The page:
Washington D.C. holds a lot of history for me growing up, mainly because my Mom was raised there. It was also the place where she met my father who was working at the Coast and Geodetic survey for the government back in the 1960’s. For most of my childhood, my summers were spent in D.C., but I was too young to really appreciate it.
I believe around 6th grade was the time I realized that D.C. was an actual place. I have this fond memory of listening to “Genius of Love” and “Wordy Rappinghood” by the Tom Tom Club in my heavily scratched walkman while the plane circled around slowly into the metropolitan sectors of the city. Being that I was raised primarily in the outskirts of cities in South Carolina, Texas, Tennessee, and Georgia… my brain only comprehended the architecture of lonely roads funneling through the billowing forests of blossoming oak and maple trees.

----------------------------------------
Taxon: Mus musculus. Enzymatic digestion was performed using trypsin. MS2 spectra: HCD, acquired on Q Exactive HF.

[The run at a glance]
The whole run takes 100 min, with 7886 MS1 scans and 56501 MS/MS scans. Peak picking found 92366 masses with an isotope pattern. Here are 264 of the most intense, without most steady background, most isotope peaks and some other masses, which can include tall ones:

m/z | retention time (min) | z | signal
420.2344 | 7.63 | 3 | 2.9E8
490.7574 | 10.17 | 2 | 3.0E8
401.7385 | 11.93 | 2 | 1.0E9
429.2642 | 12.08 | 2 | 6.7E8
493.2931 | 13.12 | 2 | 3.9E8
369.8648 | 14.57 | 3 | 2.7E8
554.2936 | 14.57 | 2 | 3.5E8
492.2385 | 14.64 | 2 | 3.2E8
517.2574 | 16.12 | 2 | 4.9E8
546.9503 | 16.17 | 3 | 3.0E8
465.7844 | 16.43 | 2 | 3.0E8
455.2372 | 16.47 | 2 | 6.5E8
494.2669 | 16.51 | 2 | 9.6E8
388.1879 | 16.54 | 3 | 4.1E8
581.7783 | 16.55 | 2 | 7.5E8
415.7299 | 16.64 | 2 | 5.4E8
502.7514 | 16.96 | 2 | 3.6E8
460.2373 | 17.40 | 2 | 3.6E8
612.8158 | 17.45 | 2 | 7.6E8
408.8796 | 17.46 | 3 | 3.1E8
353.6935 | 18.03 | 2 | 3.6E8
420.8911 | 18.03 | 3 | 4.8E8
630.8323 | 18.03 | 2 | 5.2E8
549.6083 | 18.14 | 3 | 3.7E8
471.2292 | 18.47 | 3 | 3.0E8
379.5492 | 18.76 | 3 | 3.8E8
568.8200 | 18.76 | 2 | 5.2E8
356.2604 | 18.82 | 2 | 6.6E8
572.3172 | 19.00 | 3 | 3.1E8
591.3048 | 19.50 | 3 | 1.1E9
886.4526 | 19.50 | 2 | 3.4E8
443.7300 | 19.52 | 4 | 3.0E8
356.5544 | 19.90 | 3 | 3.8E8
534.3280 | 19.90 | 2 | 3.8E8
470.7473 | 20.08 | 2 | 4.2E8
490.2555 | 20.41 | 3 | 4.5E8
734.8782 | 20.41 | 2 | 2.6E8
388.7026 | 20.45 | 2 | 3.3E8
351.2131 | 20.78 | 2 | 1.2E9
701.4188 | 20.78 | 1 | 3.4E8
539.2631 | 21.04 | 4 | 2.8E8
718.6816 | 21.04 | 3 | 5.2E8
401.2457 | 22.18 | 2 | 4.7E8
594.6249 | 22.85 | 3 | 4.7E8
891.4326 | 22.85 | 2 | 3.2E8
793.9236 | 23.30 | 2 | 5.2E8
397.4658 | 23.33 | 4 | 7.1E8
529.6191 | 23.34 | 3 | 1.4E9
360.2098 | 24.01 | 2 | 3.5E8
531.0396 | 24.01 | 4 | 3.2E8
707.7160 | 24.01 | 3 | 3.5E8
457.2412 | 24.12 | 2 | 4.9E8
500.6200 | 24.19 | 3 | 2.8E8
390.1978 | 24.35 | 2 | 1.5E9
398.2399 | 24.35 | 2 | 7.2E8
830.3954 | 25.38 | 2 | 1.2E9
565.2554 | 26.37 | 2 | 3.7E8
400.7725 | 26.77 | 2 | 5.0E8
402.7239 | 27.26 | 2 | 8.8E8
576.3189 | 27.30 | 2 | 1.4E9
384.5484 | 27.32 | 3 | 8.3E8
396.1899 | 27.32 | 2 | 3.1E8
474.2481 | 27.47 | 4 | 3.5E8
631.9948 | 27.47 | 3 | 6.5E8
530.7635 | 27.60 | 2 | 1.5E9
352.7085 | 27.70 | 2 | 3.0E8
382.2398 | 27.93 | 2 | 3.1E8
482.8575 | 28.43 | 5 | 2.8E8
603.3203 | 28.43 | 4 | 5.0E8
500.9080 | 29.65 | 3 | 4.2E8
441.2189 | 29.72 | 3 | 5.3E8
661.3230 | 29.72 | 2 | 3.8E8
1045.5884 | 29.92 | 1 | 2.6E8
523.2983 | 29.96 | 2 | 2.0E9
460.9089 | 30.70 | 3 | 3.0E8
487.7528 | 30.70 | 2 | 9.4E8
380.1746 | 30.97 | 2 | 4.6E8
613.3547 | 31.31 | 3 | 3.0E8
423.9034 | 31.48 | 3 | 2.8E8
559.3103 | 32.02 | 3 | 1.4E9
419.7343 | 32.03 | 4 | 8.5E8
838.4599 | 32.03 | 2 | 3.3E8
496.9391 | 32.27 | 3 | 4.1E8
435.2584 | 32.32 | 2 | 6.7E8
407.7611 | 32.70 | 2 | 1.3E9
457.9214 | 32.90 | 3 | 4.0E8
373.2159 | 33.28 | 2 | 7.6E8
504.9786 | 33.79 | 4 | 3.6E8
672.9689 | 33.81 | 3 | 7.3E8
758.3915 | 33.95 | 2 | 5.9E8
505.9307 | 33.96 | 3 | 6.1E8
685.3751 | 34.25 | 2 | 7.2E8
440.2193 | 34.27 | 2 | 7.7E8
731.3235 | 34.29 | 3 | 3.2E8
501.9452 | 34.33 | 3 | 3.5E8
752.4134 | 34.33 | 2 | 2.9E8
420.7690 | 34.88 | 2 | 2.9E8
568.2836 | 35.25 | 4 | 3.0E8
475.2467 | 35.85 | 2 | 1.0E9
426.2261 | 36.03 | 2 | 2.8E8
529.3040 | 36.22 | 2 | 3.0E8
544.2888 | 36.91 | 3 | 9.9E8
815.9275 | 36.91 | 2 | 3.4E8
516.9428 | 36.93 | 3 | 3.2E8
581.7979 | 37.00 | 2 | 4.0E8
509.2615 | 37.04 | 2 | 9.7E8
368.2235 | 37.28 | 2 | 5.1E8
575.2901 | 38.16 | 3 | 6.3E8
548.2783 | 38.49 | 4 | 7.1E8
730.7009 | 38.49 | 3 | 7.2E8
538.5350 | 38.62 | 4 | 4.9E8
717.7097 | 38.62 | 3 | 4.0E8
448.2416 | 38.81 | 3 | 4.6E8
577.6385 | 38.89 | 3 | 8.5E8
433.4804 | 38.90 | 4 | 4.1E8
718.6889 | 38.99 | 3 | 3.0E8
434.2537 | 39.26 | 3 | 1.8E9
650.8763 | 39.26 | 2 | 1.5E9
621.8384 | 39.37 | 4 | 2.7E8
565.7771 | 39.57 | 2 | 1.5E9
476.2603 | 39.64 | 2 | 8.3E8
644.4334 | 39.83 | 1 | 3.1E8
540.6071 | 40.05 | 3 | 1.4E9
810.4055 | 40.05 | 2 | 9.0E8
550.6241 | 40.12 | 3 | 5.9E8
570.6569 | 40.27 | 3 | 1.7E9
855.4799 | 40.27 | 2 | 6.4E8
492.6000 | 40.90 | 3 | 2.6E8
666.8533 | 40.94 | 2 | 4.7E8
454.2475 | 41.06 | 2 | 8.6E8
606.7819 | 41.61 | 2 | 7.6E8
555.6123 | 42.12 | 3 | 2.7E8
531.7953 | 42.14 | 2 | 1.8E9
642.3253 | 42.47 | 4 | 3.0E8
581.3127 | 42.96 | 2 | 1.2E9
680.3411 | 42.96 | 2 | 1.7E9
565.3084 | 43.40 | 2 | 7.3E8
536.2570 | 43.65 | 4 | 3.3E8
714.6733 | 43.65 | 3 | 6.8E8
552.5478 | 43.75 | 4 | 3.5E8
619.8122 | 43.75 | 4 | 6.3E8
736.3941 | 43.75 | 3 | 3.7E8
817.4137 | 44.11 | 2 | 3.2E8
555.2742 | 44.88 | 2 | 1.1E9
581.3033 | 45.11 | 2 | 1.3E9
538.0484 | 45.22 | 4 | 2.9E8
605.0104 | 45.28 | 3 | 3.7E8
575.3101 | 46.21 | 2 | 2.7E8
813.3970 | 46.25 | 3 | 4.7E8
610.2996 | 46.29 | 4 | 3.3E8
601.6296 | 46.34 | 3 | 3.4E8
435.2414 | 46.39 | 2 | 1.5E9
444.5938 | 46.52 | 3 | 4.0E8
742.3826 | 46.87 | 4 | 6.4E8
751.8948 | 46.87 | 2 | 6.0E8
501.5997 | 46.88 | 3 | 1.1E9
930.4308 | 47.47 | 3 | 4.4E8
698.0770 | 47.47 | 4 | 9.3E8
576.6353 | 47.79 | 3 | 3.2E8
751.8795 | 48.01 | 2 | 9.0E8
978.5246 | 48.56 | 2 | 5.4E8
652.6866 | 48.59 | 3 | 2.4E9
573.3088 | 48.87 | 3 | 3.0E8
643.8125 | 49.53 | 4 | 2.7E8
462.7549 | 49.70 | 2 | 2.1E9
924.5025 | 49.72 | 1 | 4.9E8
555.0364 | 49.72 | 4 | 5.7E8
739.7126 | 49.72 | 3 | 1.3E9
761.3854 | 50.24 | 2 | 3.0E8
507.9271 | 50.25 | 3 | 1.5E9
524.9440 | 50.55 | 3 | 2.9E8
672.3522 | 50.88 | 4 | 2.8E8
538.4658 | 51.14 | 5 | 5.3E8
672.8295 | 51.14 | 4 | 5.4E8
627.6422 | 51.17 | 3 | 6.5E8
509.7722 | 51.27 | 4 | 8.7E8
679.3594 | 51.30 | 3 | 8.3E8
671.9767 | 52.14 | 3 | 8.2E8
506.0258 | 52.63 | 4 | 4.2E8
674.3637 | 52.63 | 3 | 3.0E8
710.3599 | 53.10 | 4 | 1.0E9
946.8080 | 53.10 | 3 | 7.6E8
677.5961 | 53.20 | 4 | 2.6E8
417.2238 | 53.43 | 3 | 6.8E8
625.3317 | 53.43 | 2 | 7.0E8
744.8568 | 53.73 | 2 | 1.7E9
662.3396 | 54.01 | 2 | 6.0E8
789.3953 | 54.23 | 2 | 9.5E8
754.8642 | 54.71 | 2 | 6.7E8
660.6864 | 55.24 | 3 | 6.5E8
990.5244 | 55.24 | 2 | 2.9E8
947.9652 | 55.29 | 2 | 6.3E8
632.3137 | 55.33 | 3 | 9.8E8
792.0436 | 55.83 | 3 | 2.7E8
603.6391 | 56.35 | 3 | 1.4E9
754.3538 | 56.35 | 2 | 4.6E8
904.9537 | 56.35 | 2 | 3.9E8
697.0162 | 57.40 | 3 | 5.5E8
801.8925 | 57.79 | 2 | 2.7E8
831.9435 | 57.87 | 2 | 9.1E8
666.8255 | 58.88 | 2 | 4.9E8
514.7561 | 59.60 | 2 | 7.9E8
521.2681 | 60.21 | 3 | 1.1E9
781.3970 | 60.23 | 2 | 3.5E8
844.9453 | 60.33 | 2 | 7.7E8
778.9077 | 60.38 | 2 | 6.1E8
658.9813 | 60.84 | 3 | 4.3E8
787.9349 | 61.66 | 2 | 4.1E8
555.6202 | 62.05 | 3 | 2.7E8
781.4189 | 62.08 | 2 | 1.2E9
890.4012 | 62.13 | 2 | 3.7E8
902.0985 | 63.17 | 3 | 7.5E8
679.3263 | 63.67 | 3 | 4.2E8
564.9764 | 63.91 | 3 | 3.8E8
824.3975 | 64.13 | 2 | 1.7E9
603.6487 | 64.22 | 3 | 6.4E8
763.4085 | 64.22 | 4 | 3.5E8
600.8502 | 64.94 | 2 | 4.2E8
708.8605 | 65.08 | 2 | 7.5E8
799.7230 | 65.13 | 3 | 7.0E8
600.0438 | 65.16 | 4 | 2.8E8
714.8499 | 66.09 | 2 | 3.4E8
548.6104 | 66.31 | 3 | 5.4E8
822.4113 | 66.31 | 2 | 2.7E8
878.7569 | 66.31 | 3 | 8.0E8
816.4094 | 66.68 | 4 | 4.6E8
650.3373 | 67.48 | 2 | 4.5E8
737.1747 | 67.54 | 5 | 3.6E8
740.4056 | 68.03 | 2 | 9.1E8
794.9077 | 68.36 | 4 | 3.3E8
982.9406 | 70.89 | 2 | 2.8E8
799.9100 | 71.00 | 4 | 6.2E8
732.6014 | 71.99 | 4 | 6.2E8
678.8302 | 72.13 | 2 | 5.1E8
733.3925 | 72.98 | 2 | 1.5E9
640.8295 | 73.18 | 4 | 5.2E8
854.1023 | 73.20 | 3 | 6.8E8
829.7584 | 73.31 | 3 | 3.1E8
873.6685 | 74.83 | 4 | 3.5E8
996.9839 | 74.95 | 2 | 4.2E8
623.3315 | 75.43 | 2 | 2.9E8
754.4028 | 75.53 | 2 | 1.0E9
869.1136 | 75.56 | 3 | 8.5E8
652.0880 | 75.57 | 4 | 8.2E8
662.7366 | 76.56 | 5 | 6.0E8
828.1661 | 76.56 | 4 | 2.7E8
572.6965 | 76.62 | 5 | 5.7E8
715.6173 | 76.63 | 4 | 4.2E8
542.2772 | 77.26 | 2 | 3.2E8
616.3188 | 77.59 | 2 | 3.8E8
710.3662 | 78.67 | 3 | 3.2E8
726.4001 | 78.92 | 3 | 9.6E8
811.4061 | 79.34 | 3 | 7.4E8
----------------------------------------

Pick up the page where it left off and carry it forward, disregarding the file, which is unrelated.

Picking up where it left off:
This city was bustling with tight alleyways and streets flooded to the brim with people walking everywhere. The architecture of a city was so foreign to me, and I was completely in love with the idea of existing is such a concrete paradise. This would also be the first place that I’d take my first subway ride, and I remember thinking “I want to be a subway train conductor for a living” (I still am fascinated by public transit by train and still wish to have that job).